The Martinez-Evans Rotary Club gained insight about Fort Gordon and its future Friday when the Fort Gordon commander, Brig. Gen. Randolph Strong, spoke at the group's weekly meeting.
"These are truly what I call exciting times at Fort Gordon. Everything is changing," Strong said as he wore the Army's new battle dress uniforms to the meeting at the Augusta Towers Hotel.
"As a guy who spent a lot of time in the military, especially wearing starched BDUs, to suddenly come to work in pajamas is a little unusual."
Strong said the new uniforms are a slight change compared with the other changes coming to Fort Gordon after it was spared from Base Realignment and Closure.
"We did well on the BRAC because it wasn't just Fort Gordon alone trying to survive. It was Fort Gordon and the community of Augusta," said Strong, who took over as the Army's Signal Corps chief and Fort Gordon commanding officer in July when Brig. Gen Janet Hicks retired. "We firmly believe that there will be some growth. Just as a door closes, another one opens up."
Strong said he expects 2,000 to 3,000 new soldiers, mainly in the Military Intelligence divisions, to be added to the 18,000-strong work force at the fort within the next two to three years.
The fort also will see a lot of money headed its way, which bodes well for the fort's future, Strong said.
"Fort Gordon is going to step up to the plate and control the Army's information technology," he said of the Signal Corps' growing importance in the technology and Internet age.
Fort Gordon is working to connect all military computers through information, logistics, personnel, video and other networks.
The Signal Corps is becoming more important as the need for bandwidth and the Corps' ability to provide it to military units and installations around the world grows.
"What it means to you all again here in the local community is Fort Gordon isn't going to go away. If anything, Fort Gordon is becoming more and more important to the military," Strong told the more than 40 Rotary members at the luncheon. "That's what is making Fort Gordon increasingly more important every day."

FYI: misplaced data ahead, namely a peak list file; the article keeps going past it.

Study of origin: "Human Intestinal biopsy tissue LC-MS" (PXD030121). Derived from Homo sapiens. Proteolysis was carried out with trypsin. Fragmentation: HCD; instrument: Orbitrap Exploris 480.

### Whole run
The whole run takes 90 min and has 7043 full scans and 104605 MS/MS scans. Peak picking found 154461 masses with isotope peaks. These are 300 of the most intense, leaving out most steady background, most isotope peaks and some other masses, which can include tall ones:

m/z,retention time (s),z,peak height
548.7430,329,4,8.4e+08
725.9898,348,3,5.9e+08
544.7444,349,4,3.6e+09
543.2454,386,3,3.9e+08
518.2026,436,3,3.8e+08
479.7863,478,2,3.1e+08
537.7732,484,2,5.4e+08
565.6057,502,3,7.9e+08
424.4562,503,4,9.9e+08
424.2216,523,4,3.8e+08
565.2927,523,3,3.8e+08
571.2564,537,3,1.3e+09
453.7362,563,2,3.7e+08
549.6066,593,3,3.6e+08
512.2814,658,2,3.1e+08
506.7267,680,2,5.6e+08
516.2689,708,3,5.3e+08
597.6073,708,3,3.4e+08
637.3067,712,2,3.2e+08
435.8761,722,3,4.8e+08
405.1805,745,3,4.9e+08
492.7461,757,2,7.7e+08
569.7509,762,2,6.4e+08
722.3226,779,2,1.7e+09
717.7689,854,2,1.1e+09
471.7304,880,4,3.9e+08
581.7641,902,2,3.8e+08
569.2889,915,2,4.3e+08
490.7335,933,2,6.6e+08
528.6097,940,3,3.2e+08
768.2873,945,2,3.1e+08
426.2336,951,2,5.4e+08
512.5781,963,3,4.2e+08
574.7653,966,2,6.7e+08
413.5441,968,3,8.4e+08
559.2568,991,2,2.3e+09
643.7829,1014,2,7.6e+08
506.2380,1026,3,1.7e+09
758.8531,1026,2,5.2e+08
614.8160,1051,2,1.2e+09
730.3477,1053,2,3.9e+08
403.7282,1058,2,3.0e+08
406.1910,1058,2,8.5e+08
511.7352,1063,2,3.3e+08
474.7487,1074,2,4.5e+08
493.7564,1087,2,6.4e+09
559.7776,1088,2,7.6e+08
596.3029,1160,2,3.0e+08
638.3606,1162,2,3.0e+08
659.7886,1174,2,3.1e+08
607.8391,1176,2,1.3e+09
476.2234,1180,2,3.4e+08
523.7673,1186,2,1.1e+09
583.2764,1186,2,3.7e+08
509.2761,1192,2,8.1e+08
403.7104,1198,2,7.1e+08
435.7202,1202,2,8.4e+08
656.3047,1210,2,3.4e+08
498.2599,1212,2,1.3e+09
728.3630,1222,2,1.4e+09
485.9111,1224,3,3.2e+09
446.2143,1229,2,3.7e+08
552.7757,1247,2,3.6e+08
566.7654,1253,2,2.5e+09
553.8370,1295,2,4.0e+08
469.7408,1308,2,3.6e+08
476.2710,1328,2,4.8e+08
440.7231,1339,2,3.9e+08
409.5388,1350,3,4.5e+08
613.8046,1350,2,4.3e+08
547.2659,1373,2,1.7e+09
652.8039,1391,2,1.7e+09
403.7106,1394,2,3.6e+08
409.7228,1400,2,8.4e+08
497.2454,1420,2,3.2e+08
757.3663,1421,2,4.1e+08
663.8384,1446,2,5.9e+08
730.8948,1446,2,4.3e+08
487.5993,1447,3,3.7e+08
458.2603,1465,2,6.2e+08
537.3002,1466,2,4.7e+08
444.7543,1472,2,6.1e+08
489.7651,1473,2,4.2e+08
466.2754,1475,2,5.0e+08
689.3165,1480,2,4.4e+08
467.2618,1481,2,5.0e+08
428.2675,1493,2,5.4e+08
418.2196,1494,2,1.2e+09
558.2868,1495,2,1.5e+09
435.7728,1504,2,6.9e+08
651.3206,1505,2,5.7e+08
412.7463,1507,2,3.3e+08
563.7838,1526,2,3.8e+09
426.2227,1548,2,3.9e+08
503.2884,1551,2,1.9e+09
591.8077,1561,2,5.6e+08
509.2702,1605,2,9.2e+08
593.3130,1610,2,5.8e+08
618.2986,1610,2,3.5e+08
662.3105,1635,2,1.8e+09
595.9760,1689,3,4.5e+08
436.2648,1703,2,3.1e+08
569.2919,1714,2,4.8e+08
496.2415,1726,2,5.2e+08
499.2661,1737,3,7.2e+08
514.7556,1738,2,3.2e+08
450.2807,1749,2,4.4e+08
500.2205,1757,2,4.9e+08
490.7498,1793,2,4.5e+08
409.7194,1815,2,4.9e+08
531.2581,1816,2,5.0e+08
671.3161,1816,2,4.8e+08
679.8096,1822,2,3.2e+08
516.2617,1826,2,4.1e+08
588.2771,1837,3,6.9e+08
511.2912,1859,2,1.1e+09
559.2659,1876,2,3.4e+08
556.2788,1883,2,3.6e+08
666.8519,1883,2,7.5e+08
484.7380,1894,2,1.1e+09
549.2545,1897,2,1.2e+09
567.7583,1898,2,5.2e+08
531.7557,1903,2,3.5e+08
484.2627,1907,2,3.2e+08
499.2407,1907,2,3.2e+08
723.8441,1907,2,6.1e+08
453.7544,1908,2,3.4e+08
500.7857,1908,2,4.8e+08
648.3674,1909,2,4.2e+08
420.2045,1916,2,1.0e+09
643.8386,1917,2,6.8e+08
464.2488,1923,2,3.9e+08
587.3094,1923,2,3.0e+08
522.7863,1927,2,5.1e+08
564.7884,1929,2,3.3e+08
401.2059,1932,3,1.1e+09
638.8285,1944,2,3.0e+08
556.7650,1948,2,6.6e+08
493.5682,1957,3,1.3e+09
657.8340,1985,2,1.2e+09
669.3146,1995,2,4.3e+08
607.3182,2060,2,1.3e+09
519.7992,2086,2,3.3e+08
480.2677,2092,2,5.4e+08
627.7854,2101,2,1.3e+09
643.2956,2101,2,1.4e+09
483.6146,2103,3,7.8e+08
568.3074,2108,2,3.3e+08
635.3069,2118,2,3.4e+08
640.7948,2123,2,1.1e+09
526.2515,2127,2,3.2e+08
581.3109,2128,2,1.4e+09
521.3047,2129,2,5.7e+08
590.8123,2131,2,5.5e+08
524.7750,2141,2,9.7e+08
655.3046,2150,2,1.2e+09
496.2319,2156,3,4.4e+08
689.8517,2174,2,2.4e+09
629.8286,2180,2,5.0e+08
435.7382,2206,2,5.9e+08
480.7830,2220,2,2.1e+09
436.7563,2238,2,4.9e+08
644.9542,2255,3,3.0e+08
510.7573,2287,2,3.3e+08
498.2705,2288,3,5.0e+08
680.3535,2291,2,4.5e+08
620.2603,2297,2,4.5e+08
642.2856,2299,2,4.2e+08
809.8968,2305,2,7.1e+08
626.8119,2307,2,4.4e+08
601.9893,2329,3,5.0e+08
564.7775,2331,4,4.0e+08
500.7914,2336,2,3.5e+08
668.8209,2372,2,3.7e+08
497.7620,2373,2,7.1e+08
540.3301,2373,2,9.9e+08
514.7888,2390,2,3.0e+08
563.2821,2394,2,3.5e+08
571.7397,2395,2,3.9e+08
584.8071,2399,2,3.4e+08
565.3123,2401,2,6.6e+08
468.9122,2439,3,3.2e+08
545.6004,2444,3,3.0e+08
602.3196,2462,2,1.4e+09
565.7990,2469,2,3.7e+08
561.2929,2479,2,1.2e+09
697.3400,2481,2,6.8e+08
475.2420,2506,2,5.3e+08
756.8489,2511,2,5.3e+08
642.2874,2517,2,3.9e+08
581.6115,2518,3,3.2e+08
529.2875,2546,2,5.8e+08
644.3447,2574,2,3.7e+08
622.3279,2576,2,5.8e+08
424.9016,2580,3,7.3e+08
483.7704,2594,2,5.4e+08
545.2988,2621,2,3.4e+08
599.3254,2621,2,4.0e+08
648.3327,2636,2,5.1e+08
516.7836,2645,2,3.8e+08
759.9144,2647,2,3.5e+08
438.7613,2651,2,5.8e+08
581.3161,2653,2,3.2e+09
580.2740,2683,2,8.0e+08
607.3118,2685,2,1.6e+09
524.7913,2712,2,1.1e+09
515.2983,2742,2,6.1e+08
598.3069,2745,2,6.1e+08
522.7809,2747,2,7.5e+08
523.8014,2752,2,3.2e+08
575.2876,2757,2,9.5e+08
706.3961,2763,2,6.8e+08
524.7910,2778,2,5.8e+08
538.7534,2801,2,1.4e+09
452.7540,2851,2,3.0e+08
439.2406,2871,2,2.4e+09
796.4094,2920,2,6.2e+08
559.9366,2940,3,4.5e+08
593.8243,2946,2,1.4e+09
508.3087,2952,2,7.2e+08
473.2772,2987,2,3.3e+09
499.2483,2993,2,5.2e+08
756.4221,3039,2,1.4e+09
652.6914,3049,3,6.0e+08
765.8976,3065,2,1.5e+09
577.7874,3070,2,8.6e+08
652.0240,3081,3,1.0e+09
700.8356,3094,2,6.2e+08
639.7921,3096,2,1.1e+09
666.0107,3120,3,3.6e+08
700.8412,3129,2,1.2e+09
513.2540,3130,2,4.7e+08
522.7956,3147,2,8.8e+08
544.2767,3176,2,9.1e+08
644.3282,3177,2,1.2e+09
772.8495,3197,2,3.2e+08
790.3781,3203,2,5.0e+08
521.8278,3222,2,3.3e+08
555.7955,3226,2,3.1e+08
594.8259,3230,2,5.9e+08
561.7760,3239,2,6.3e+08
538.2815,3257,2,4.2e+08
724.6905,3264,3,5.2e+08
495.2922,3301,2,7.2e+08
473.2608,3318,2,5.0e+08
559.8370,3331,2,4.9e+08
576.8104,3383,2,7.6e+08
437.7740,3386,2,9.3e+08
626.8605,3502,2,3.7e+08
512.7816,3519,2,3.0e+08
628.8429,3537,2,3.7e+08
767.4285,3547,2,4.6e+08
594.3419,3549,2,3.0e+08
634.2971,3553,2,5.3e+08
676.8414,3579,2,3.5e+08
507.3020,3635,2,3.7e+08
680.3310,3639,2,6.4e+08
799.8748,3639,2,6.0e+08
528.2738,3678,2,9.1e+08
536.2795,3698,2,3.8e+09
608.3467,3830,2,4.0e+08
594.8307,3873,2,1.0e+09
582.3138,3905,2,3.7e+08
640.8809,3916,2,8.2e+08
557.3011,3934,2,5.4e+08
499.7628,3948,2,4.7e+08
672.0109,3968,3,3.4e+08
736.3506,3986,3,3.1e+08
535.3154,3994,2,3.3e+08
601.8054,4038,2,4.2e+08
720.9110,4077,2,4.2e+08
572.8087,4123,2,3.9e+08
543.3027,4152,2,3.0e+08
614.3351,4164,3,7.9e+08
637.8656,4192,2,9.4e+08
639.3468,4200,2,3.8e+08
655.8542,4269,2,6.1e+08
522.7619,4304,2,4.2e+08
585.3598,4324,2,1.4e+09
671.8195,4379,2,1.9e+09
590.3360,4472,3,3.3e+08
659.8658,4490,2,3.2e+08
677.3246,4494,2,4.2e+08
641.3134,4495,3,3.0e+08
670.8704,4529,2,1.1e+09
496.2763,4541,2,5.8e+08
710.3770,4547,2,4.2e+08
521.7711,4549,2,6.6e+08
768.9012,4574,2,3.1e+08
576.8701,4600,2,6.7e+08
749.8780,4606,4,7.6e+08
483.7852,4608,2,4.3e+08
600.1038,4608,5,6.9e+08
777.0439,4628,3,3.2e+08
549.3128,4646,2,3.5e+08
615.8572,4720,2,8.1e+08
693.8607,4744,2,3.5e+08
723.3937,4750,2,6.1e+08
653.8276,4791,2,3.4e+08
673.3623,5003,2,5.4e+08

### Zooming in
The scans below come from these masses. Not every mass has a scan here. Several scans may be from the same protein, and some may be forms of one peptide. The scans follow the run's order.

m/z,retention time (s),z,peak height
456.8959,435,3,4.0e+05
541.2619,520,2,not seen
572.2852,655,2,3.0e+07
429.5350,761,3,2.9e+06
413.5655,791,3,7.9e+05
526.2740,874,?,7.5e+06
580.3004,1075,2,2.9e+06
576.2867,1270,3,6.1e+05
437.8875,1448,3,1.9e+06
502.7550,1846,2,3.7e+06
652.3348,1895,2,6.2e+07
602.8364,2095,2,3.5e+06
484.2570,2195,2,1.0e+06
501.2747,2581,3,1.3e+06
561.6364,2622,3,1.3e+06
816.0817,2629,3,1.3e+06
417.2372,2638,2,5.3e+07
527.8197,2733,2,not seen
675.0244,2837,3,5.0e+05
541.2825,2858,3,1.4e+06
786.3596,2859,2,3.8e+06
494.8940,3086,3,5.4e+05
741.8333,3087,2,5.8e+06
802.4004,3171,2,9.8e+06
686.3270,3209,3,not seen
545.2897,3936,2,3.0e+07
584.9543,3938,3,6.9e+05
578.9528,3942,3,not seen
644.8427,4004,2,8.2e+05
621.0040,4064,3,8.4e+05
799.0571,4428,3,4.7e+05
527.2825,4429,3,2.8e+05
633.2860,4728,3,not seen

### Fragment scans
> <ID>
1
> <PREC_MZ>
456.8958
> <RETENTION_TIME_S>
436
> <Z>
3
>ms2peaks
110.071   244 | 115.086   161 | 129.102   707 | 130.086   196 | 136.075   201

The fort is expected to receive billions of dollars during the next decade for upgrades and construction. The Military Police will receive a new law enforcement center with funds originally meant for another Georgia fort that was closed in BRAC.
As training changes, the fort will receive about $40 million a year for a few years beginning in 2011 for new classrooms.
More than $6 million was just spent on modular classrooms, Strong said.
Military Intelligence on Fort Gordon will soon have a new home in the form of a new National Security Agency facility, which will cost between $220 million and $440 million and be completed at the end of 2008 or beginning of 2009.
The fort also is receiving $21 million to renovate or rebuild barracks for new Army recruits and an additional $40 million per year beginning in 2011 to rebuild or renovate existing on-post housing for families, Strong said.
Much of the work will be done by area contractors, boosting the more than $1 billion it sends to the Augusta area in economic spinoffs and increasing the fort's number of public-private partnerships.
"This is one of the areas we want to move out into because we're finding that they are very successful," Strong said.
He said he also hopes to see more partnerships concerning municipal services such as wastewater treatment, solid waste, recycling and street sweeping.
"Fifteen years ago, we would not be allowed to do public-private partnerships. The doors are opening now, and these kinds of opportunities are out there,'' he said.
Strong, who has served at Fort Gordon several times during his nearly 28-year military career, said he looked forward to coming back to Augusta.
"If you are a guy like me who's spent time at some of the other wonderful posts in the Army, you'll realize that Augusta has some tremendous offerings as a community."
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